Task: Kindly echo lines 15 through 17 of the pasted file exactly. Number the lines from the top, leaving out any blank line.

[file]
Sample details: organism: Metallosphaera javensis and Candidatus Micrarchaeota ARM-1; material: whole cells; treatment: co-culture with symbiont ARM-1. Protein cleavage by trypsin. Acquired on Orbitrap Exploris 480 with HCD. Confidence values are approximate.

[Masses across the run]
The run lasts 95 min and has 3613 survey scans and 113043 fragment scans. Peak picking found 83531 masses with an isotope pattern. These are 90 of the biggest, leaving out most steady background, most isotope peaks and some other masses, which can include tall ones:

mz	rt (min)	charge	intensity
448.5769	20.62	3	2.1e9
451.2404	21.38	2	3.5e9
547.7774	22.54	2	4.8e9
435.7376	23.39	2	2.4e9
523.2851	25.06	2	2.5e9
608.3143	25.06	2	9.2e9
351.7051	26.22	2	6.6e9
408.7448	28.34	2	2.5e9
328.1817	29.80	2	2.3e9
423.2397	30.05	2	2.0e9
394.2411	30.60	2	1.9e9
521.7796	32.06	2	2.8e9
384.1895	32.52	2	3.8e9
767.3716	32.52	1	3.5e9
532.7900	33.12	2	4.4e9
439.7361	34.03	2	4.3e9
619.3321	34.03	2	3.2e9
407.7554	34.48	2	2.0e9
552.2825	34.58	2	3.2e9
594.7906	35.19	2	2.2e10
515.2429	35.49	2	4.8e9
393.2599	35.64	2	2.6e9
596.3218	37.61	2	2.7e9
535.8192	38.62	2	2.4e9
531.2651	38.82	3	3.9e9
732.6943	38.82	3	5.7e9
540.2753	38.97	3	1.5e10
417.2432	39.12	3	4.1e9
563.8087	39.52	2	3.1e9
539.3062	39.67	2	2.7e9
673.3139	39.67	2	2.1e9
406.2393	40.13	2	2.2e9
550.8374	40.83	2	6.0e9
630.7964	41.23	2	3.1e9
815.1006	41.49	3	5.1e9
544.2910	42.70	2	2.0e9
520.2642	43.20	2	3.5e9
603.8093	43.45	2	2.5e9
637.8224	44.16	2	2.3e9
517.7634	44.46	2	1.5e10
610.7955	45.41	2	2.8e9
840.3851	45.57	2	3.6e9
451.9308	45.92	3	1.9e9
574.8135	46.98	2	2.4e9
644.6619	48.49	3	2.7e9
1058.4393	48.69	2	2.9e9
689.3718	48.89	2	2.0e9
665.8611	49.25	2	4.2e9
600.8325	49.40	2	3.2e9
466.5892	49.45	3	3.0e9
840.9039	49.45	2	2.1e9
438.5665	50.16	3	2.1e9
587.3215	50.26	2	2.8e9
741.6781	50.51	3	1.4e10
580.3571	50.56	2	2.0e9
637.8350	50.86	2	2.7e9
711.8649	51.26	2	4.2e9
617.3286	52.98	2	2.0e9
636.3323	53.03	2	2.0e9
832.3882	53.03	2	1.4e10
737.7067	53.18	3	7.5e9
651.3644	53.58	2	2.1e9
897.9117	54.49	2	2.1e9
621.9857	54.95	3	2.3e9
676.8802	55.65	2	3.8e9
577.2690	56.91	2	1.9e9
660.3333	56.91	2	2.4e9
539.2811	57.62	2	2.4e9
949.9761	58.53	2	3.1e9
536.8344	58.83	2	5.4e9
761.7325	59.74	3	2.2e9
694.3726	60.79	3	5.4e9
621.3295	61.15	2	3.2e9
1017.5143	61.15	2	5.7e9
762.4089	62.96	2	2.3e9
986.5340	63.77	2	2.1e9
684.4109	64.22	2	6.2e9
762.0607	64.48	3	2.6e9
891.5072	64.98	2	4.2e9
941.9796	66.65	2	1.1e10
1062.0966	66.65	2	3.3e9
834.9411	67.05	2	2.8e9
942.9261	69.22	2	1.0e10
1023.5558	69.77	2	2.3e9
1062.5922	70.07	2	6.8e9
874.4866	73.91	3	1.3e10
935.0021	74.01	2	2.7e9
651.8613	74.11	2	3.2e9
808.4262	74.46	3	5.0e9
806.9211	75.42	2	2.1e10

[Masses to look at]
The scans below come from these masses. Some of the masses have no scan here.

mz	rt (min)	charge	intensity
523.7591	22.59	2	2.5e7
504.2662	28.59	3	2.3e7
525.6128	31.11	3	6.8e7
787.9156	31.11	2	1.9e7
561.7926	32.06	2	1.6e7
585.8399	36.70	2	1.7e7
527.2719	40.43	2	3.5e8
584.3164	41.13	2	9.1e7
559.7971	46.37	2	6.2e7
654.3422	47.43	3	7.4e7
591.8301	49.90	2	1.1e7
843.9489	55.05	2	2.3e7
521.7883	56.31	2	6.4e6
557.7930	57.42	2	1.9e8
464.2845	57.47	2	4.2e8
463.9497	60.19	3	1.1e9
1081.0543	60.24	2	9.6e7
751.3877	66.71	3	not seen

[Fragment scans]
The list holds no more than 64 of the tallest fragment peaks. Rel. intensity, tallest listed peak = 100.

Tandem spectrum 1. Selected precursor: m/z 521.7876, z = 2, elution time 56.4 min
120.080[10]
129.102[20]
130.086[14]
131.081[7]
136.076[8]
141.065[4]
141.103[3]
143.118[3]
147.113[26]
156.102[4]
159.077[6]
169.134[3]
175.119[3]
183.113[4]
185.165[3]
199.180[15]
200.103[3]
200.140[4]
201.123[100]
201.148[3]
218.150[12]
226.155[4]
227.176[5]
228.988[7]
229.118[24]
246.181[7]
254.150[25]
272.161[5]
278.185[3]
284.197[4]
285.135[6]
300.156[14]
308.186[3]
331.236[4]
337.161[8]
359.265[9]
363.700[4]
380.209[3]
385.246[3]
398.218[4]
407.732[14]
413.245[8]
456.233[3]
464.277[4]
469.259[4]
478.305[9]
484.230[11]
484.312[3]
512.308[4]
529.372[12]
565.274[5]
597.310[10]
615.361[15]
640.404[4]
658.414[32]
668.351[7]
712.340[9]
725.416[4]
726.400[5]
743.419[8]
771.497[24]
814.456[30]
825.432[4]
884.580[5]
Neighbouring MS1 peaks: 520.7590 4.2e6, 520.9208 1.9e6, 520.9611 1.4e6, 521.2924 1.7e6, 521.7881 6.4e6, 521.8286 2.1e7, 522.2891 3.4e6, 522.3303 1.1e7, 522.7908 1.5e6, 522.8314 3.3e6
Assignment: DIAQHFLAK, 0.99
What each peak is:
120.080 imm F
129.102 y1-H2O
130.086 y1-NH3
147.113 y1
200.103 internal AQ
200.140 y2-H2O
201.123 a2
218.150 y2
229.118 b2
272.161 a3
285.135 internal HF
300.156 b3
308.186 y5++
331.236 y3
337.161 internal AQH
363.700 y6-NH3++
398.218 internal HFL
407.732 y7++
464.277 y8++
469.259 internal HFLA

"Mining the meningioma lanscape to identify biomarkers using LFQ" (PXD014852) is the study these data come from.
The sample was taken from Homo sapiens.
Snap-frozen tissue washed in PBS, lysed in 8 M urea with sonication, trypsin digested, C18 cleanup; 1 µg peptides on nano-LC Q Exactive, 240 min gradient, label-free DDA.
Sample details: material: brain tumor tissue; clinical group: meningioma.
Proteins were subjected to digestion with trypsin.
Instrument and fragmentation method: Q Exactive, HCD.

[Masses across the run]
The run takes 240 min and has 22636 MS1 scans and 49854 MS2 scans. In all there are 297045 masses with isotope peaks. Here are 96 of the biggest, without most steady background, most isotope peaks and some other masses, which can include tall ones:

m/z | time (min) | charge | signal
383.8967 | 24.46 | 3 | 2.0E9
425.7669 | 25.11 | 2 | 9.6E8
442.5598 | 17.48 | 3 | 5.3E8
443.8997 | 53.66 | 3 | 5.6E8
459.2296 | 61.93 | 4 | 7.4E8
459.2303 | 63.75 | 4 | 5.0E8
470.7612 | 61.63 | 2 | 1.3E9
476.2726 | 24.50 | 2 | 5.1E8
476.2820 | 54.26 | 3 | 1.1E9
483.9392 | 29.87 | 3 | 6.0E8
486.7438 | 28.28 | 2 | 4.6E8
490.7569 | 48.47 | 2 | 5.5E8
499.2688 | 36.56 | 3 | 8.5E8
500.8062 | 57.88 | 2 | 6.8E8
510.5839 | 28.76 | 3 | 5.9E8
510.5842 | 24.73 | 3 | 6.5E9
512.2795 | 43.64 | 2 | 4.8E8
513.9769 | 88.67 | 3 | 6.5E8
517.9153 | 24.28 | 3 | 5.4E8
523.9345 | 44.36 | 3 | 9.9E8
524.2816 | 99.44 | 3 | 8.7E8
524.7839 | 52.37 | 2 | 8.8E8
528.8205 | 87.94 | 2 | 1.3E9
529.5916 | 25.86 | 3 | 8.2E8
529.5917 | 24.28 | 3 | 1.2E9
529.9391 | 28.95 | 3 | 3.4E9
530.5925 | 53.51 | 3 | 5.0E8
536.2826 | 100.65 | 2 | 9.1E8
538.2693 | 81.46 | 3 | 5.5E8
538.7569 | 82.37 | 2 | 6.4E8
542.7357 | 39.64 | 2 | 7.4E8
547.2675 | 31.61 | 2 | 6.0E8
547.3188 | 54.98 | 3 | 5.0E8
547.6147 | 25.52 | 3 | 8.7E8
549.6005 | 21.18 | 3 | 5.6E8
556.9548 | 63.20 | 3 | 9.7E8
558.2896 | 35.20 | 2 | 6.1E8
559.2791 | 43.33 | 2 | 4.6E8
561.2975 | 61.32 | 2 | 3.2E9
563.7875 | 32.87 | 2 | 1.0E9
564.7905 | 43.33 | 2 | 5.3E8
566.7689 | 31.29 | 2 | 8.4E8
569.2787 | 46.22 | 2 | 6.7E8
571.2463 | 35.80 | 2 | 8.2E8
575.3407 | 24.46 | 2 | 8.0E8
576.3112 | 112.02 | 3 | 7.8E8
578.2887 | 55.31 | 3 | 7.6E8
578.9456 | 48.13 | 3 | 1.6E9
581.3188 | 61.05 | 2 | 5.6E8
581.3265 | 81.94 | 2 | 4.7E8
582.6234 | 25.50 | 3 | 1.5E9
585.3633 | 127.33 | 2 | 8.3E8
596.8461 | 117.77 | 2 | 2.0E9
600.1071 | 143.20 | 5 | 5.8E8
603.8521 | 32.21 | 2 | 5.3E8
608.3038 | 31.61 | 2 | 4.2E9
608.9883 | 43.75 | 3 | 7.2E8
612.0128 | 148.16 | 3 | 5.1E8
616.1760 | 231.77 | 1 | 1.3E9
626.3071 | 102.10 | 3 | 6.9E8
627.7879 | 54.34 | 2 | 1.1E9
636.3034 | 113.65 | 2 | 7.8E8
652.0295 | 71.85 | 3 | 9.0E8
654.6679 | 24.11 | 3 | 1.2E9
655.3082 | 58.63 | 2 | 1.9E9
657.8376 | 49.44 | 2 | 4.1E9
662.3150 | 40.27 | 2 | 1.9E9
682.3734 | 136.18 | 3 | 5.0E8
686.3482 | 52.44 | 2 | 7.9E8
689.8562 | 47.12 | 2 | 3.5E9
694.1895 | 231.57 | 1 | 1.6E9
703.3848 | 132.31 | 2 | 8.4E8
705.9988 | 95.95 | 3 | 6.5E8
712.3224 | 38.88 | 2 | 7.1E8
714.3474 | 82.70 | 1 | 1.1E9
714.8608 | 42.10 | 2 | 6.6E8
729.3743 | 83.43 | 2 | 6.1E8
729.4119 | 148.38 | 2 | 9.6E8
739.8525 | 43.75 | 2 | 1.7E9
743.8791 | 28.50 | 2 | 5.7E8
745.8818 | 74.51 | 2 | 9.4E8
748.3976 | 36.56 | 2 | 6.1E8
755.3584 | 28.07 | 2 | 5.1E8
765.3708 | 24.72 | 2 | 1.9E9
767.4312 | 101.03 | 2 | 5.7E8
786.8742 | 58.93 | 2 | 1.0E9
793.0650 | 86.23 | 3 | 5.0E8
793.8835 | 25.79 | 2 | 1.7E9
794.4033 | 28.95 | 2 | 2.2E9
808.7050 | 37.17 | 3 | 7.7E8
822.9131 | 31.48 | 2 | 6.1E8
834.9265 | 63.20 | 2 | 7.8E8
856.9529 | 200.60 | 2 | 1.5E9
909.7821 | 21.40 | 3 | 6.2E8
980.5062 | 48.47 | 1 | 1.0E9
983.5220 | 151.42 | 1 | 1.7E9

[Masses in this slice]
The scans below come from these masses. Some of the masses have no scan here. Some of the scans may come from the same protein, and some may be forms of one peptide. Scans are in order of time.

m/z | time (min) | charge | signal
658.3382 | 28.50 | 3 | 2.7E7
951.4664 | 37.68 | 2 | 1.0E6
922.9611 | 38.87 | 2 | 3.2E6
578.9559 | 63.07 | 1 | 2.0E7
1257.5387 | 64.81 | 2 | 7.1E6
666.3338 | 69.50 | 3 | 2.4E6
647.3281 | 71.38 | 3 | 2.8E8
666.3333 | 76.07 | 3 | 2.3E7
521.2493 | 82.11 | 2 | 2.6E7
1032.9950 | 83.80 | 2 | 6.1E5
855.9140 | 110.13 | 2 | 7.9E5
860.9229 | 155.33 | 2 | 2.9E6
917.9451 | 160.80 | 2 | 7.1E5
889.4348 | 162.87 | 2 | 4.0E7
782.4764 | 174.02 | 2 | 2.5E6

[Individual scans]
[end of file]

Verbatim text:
394.2411	30.60	2	1.9e9
521.7796	32.06	2	2.8e9
384.1895	32.52	2	3.8e9